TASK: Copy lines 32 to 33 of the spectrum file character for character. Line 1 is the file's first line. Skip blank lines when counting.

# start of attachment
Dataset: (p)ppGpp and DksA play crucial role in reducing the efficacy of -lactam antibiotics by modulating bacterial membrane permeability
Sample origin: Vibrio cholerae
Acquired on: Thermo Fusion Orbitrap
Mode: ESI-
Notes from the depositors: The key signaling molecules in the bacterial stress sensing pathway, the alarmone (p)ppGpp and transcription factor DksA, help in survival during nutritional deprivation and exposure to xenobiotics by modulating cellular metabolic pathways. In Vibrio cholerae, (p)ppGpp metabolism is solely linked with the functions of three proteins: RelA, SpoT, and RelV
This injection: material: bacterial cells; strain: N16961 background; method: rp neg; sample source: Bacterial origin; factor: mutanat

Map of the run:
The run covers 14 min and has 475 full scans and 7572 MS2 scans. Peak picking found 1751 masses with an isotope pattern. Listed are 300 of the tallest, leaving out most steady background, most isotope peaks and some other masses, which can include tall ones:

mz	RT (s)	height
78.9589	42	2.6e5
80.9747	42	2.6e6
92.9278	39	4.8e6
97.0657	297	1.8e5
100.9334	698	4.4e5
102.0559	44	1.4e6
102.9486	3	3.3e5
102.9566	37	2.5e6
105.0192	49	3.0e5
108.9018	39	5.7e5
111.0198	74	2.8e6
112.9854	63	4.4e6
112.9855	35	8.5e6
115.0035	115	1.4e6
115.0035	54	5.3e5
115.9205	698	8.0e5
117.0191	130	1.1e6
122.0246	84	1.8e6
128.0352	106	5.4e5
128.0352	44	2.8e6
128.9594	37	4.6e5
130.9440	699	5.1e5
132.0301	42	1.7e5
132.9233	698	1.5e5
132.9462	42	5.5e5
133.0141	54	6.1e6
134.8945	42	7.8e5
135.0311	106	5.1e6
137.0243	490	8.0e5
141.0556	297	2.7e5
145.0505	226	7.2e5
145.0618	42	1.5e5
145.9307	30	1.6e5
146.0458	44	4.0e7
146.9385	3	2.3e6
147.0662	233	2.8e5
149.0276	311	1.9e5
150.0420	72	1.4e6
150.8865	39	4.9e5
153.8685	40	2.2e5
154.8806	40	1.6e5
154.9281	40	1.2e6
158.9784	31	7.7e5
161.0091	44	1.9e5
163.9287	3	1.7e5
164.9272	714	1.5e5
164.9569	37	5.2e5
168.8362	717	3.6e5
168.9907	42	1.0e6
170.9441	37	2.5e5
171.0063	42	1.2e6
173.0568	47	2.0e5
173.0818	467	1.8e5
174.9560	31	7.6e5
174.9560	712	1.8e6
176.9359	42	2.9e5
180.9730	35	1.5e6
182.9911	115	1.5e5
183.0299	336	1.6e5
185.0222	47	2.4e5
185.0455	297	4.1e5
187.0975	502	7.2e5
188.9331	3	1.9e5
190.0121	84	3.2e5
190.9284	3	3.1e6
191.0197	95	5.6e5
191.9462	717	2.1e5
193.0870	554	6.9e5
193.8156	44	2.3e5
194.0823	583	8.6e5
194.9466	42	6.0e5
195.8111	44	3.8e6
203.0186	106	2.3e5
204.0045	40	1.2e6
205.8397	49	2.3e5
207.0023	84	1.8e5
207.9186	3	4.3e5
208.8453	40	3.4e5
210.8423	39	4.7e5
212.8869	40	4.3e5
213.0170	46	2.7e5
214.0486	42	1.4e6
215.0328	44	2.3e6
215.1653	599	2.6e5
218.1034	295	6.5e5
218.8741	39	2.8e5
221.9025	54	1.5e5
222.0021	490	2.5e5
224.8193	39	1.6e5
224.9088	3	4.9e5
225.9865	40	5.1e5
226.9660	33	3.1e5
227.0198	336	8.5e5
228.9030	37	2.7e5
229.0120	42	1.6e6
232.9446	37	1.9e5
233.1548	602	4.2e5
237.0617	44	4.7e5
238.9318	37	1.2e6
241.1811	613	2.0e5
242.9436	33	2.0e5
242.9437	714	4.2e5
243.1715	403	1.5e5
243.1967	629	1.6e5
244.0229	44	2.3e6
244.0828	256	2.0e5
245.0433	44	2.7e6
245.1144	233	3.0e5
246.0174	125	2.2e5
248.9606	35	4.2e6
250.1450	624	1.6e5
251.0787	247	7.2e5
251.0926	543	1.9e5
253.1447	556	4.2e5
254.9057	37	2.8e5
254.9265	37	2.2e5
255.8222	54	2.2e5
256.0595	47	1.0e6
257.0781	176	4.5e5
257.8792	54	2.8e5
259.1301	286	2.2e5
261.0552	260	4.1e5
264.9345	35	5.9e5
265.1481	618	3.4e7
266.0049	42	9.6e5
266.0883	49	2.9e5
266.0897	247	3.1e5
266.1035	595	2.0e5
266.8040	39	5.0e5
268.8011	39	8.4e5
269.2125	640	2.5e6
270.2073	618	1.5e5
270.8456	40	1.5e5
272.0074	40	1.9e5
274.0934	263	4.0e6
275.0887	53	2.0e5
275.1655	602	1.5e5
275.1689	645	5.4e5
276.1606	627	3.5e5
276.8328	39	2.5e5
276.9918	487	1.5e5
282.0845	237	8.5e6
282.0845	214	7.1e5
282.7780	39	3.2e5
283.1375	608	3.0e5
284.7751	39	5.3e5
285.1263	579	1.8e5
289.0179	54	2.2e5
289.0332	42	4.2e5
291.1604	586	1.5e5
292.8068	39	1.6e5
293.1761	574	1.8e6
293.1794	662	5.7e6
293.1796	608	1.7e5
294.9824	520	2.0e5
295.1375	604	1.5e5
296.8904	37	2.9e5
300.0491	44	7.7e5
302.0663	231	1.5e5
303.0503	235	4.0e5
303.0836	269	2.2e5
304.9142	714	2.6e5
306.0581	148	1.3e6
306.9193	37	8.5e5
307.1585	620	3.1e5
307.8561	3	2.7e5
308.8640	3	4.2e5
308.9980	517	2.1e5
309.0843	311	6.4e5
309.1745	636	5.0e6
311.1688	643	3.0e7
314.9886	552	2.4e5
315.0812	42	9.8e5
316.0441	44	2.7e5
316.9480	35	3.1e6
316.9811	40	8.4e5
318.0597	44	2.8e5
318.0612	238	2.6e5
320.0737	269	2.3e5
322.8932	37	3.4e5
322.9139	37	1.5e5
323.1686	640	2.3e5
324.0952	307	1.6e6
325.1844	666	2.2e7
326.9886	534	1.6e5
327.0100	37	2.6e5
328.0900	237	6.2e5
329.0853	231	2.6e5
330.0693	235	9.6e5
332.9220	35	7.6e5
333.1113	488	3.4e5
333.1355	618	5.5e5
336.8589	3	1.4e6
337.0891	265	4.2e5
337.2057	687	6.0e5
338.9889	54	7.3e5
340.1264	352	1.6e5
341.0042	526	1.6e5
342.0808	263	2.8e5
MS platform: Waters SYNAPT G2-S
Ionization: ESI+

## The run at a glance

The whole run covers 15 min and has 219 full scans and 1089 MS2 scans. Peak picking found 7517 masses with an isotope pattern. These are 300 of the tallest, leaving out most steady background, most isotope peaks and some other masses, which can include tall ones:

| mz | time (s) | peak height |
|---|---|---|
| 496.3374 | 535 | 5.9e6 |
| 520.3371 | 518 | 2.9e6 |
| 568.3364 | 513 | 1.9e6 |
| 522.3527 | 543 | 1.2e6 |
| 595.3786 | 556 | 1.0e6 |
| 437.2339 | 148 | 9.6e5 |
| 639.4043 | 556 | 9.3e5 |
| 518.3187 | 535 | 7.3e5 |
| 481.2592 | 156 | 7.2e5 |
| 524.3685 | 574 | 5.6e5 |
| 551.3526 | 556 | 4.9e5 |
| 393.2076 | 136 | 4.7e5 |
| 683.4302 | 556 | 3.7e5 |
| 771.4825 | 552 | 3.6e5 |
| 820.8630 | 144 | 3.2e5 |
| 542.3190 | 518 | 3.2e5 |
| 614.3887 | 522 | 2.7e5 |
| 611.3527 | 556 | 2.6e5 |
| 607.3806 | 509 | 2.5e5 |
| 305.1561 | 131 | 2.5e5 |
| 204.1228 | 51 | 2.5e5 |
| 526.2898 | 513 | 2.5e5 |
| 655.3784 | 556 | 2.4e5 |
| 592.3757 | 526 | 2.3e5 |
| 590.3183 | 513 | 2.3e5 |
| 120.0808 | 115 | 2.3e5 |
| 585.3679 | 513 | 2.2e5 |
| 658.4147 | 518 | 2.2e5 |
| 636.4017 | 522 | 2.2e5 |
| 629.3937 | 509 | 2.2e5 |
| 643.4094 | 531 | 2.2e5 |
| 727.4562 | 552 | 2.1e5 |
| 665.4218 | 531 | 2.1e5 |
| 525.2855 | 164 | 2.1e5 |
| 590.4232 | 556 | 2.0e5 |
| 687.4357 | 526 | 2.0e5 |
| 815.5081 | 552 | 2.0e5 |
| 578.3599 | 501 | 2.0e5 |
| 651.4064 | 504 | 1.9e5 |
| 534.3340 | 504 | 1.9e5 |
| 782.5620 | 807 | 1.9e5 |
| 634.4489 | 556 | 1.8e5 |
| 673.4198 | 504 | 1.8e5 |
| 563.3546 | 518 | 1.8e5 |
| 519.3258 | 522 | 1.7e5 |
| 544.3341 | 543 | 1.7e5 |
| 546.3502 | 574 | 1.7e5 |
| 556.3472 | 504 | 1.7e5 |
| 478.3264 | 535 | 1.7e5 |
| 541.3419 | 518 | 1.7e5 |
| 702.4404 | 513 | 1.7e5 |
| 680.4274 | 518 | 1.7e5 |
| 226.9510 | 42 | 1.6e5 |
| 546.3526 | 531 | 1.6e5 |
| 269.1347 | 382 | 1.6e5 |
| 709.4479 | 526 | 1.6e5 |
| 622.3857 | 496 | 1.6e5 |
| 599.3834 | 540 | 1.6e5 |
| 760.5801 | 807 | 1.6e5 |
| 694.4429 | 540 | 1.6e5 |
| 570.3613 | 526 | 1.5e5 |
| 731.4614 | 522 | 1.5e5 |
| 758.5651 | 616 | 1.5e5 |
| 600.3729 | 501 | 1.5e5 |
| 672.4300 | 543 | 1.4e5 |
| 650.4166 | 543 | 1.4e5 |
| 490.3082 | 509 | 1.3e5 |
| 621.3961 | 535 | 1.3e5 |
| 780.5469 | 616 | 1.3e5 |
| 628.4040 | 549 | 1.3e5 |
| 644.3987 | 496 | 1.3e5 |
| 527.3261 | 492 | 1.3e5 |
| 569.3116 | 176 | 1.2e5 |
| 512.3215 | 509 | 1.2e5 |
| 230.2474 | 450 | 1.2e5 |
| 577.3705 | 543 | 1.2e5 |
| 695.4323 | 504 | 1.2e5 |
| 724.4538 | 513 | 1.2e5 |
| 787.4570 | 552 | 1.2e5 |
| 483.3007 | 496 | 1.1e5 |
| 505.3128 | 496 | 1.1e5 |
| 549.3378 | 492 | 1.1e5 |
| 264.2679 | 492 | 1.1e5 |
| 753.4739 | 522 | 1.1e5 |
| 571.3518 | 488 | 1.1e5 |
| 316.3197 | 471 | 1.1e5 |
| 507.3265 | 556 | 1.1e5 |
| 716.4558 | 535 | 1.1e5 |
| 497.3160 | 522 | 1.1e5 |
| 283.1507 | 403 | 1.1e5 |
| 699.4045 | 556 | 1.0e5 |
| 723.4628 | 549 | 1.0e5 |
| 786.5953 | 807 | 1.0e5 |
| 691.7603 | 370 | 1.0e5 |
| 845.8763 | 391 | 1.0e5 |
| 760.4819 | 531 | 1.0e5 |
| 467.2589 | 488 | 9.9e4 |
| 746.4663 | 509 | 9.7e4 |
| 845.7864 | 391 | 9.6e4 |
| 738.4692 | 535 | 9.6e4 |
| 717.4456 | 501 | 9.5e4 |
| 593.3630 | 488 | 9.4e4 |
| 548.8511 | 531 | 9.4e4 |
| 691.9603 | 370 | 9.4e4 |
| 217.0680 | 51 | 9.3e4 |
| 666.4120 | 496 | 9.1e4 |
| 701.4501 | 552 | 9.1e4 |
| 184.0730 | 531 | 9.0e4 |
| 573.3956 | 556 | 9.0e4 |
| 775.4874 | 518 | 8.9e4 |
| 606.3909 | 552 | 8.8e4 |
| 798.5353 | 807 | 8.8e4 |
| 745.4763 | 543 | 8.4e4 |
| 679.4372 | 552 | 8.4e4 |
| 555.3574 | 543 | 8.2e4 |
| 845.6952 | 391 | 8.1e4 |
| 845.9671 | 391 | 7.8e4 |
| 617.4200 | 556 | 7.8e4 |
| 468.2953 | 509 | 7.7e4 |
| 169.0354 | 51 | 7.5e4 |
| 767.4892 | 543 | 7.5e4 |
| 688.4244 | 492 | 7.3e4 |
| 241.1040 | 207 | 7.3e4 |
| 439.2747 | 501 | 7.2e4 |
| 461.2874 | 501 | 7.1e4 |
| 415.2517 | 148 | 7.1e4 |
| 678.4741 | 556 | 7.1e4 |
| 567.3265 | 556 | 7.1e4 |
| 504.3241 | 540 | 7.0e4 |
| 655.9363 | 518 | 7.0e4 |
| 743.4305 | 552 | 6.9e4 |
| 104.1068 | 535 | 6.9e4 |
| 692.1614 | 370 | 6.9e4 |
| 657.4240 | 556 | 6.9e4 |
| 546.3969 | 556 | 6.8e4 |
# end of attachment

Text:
132.0301	42	1.7e5
132.9233	698	1.5e5